With her upbeat attitude and never ending smile, if it
weren’t for the oxygen tubes, it would be hard to tell at
first glance that Carrie Peterson of Norwood Young America has
a serious medical condition.
In January, a few months after the birth of her third child,
Montana, Peterson was diagnosed with Pulmonary Hypertension,
which causes the pulmonary artery to become enlarged. The
condition restricts the blood supply to her lungs and the
oxygen to her heart.
For many the life expectancy after diagnoses is three years.
However, with Peterson’s age and medical advances, doctors
are optimistic she will have a long life a head of her.
Peterson began feeling ill in the early months of her
pregnancy. She was suddenly short of breath after walking only
10 to 15 steps.
“The doctors thought the baby was just positioned on my
diaphragm,” Peterson said of her early symptoms. “So we
just assumed it was the baby.”
However, her condition worsened. About a month before Montana
was born, Peterson began having difficulty standing and was
After the baby was born, her ankles became swollen and it
became more difficult to walk shorter and shorter distances.
Then she began passing out. She fell in the shower and in the
bathroom. She was having horrible stomach cramps and was
seeing what she described as lightening spots. When trying to
do the dishes, she would have to sit every two minutes,
because she was out of breath.
Peterson became a frequent visitor at the doctor’s office.
Each visit revealed a possible diagnoses: toxemia, asthma, and
even the possibility of post partum depression. However, none
were the source of Peterson’s condition.
Then Peterson began to notice her stomach was becoming
“My stomach was bigger than it was when I was pregnant,”
After passing out five days in a row, Peterson again went to
the doctor, knowing something was seriously wrong. Instead of
going to her normal doctor’s office, she went to Lakeview
Clinic in Norwood Young America because it was closer.
Dr. Bergeron and Nurse Yancy saw her.
After some tests, Bergeron discovered Peterson’s heart was
enlarged. She was sent to Ridgeview Medical Center for a CT
scan. Within an hour she had the answer to what was wrong with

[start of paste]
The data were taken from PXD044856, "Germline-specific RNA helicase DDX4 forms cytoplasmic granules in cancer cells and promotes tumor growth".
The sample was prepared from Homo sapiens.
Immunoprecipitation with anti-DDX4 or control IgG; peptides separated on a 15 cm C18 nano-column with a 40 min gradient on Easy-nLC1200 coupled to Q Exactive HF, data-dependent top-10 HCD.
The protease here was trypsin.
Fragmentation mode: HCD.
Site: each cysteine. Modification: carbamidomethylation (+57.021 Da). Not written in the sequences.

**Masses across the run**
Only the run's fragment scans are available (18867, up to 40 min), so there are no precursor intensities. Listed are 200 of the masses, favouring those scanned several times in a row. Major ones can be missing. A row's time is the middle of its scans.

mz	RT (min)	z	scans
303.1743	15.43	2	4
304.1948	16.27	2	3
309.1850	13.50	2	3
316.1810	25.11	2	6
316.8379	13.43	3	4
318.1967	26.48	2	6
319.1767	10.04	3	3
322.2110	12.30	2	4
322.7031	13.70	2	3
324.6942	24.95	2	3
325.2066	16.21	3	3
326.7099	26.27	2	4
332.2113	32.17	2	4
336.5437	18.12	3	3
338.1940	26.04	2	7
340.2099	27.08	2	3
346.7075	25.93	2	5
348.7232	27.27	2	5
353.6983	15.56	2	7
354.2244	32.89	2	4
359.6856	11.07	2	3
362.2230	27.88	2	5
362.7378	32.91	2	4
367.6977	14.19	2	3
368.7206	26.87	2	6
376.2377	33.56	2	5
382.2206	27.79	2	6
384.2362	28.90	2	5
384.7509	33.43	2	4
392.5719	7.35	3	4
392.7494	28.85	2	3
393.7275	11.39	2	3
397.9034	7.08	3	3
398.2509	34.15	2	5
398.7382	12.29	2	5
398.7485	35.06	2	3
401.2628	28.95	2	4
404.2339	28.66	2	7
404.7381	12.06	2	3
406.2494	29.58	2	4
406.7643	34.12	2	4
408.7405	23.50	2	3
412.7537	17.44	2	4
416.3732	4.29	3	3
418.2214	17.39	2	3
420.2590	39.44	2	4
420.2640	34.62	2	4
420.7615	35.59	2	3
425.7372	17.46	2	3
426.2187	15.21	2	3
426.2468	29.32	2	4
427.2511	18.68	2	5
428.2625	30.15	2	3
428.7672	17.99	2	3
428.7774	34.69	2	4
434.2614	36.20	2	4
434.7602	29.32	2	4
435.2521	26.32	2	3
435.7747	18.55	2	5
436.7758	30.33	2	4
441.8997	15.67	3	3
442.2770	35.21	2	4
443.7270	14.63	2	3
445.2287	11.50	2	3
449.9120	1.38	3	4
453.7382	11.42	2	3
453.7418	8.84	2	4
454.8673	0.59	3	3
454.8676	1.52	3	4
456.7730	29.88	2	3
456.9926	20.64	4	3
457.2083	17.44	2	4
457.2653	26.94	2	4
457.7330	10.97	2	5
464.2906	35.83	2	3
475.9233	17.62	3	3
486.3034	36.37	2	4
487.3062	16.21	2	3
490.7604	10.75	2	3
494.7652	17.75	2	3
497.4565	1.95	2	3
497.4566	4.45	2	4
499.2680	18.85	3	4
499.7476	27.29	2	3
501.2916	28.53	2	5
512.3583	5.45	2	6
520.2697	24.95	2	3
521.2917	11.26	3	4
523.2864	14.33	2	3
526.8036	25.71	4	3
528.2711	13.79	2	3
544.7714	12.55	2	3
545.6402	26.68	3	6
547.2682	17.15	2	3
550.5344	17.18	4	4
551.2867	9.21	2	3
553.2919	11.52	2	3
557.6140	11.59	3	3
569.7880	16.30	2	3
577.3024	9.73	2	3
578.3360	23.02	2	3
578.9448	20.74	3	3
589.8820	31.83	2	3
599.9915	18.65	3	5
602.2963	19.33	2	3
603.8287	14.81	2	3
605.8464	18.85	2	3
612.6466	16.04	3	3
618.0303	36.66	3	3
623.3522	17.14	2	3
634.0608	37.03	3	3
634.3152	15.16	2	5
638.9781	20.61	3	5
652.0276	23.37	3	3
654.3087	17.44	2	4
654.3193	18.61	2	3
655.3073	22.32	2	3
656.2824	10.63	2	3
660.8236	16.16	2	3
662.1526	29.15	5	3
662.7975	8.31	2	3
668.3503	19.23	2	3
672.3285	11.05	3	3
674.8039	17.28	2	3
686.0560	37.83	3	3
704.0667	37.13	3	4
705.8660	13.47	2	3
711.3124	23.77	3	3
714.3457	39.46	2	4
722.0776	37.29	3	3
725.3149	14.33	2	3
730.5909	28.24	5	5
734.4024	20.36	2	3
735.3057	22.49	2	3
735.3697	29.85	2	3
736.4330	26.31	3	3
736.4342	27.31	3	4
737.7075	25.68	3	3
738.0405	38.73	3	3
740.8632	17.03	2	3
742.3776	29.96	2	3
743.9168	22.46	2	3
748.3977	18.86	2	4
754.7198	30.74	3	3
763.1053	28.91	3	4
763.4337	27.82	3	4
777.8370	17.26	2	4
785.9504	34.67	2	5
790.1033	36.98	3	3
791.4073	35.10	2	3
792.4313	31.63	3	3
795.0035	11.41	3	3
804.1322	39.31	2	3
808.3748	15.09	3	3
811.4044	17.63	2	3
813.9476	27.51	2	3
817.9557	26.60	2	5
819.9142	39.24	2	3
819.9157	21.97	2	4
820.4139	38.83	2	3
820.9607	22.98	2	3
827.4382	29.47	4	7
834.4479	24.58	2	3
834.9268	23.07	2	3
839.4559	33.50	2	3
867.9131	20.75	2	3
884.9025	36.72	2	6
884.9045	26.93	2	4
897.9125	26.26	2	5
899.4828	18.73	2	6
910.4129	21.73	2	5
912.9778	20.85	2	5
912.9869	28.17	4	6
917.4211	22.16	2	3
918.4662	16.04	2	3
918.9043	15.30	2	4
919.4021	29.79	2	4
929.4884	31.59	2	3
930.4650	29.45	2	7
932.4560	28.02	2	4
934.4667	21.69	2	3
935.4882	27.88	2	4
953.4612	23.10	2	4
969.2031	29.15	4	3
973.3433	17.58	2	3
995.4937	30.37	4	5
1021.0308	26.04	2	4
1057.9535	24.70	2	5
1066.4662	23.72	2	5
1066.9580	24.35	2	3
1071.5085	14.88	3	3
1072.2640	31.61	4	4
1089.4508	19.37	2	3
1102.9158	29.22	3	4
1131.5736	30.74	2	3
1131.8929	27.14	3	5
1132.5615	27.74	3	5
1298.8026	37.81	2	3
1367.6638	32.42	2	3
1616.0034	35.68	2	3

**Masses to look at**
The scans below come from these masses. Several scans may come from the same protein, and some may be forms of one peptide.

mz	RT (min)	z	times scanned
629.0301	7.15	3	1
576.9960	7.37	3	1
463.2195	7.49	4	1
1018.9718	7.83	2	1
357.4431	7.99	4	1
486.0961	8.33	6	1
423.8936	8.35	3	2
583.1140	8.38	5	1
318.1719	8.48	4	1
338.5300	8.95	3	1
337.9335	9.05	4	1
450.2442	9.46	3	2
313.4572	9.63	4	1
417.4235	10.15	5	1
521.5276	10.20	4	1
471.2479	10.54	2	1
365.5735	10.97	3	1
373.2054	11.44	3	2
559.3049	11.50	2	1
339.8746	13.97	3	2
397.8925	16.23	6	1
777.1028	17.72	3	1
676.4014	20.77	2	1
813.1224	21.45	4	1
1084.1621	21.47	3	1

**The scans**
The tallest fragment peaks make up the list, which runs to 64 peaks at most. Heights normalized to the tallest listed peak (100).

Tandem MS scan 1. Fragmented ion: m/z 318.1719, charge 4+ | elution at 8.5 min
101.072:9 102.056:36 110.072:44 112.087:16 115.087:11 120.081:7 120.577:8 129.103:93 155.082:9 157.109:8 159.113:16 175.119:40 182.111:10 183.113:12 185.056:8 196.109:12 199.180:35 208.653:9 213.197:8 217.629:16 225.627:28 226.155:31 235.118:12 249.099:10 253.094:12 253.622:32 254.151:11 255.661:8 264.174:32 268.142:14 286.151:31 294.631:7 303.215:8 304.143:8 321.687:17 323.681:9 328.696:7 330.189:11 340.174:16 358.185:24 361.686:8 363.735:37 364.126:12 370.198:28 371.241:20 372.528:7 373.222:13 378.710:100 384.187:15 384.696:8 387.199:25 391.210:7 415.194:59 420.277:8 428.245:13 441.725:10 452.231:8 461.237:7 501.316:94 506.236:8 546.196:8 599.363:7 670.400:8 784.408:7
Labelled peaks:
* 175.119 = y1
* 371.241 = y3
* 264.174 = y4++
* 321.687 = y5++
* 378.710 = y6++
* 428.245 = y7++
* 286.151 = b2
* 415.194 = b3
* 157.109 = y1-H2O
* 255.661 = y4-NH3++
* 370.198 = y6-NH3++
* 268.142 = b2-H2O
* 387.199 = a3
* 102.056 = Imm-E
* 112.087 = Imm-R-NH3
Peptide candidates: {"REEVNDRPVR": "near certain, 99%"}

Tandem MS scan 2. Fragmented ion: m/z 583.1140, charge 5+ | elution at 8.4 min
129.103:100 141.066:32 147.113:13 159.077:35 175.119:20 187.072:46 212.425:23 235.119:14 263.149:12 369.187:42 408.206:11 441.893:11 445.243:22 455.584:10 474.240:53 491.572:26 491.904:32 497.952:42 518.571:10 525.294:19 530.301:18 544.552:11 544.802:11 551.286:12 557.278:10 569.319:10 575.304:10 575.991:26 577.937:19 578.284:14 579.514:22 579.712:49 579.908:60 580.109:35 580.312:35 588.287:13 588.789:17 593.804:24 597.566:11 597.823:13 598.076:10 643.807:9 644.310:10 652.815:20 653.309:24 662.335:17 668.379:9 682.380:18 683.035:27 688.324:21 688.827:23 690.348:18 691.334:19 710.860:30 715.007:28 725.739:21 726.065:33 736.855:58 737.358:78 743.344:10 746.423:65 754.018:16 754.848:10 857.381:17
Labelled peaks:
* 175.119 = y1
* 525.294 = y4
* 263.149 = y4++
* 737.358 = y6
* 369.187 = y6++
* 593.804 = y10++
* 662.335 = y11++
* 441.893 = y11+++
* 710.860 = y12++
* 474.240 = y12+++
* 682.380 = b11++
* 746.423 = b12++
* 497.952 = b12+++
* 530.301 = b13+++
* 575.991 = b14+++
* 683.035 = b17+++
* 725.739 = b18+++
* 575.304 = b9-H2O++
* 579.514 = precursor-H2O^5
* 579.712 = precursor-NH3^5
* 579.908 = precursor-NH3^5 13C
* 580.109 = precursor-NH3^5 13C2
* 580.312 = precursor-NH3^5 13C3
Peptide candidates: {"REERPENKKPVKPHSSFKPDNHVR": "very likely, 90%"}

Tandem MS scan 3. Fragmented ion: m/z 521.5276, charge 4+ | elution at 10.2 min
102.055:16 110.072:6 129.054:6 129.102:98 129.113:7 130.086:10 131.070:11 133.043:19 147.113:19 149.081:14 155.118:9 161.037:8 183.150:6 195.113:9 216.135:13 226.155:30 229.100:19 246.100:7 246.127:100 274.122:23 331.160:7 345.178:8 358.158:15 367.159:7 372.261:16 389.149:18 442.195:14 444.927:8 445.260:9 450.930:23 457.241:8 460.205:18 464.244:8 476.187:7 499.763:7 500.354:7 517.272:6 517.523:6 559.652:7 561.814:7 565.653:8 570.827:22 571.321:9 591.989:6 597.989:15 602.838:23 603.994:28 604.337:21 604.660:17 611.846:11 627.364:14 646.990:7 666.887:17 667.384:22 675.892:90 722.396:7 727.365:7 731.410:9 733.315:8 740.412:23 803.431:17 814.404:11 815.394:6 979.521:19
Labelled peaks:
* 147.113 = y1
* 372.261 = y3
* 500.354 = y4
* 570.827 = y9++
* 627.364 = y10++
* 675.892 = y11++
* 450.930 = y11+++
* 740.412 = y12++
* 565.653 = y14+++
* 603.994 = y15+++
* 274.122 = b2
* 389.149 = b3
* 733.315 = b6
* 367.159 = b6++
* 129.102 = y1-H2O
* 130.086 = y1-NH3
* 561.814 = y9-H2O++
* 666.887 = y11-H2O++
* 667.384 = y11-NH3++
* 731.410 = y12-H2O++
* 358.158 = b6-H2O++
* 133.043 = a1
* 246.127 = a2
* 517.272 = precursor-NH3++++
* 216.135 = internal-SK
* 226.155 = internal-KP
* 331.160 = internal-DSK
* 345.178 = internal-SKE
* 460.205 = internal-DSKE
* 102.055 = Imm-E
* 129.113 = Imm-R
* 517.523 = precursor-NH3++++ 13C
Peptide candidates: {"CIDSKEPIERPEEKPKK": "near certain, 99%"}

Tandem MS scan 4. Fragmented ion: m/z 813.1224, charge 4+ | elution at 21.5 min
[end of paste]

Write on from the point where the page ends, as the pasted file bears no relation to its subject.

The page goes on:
her— Pulmonary Hypertension.
“I was so happy to finally know what was wrong. That was all
that mattered. I no longer felt like I was crazy,” Peterson
said. “I am so thankful to them (Dr. Bergeron and Nurse
Yancy). They saved my life.”
Since her diagnoses, while Peterson is more comfortable due to
medications, her life definitely isn’t easy. While the
oxygen makes it easier to breath, she also takes about 30
pills a day. Recently she had surgery to install a
subcutaneous pump, which gives her constant medication.
She’s not in pain, except for the injection sites for the
medication pump, as she has had to change it every three days.
So far the nine different sites in her left arm have left very
painful welts. She says to even lightly bump it on something
causes great pain.
Peterson has remained positive through her ordeal and is
hopeful they will be able to stabilize her condition.
After all, with three young children and a husband, Peterson
said she has a lot to look forward to and live for.
“The doctors and nurses at Abott have been wonderful,”
Peterson said. At Abbot she sees Dr. Lawer and Kathy
O’Brien, a nurse practitioner, whom she says have given her
wonderful care. She has to visit the doctor on a weekly basis.
If the current methods of treatment are unable to stabilize
her condition the only other option for Peterson is a heart
and lung transplant. While she has been given the information
about the double transplant, the doctors will try every other
available option first.
“God’s pulling our way and has gotten us this far,
While Peterson is hoping for a cool summer, as the heat and
humidity make it harder to breath, she enjoys spending time
with her children, Hailey, 12, Raeven, 7, and Montana, even if
she can’t venture out doors.
She said other members of her family including her mother and
sisters have been wonderful and have been able to help find
activities for the kids to enjoy.
Peterson’s family moved to Norwood Young America in 1998 and
since then she has been an active volunteer at school,
community food shelf, and her church. For several years she
helped make the Sunday evening “Backroom” at the Pizza
Ranch a popular activity for Norwood Young America youth and
helped organize “Party at the Park” and the annual city
wide “free garage sale”.
Since her diagnoses, Peterson has also been unable to work.
Her husband, Joe, has had to take over her duties as caretaker
for the apartment and town home complex they live in. He also
needs to be home to care for their family and to transport
Carrie to weekly appointments at Abbott Heart Hospital and
countless other trips to Lakeview Clinic.
However, with medication and doctor’s bills, money has been
tight for the Peterson’s, especially with children. Luckily
the Peterson’s have health insurance, as if they didn’t
the bills would be more than $70,000 a month. Even with
insurance, however, the medical bills take up more than half
their small income.
In order to help the Peterson family, a benefit is being held
on Wednesday, June 20. The Mexican Fiesta and Silent Auction
will take place at the Willkommen Memorial Park Pavilion.
Dinner will be held from 4 p.m. to 8 p.m. with the silent
auction taking place from 4 p.m. to 7 p.m. The cost for the
event is $5 for adults. The cost for children six and under is
$3. Donations may also be sent to “Caring for Carrie” at
Klein Bank, P.O. Box 839, Norwood Young America, 55368.
Peterson and her family are grateful for all the support their
friends and community have shown over the past several months.
“There are lots of people who have done a lot for us. I want
to say thank you to everyone,” Peterson said.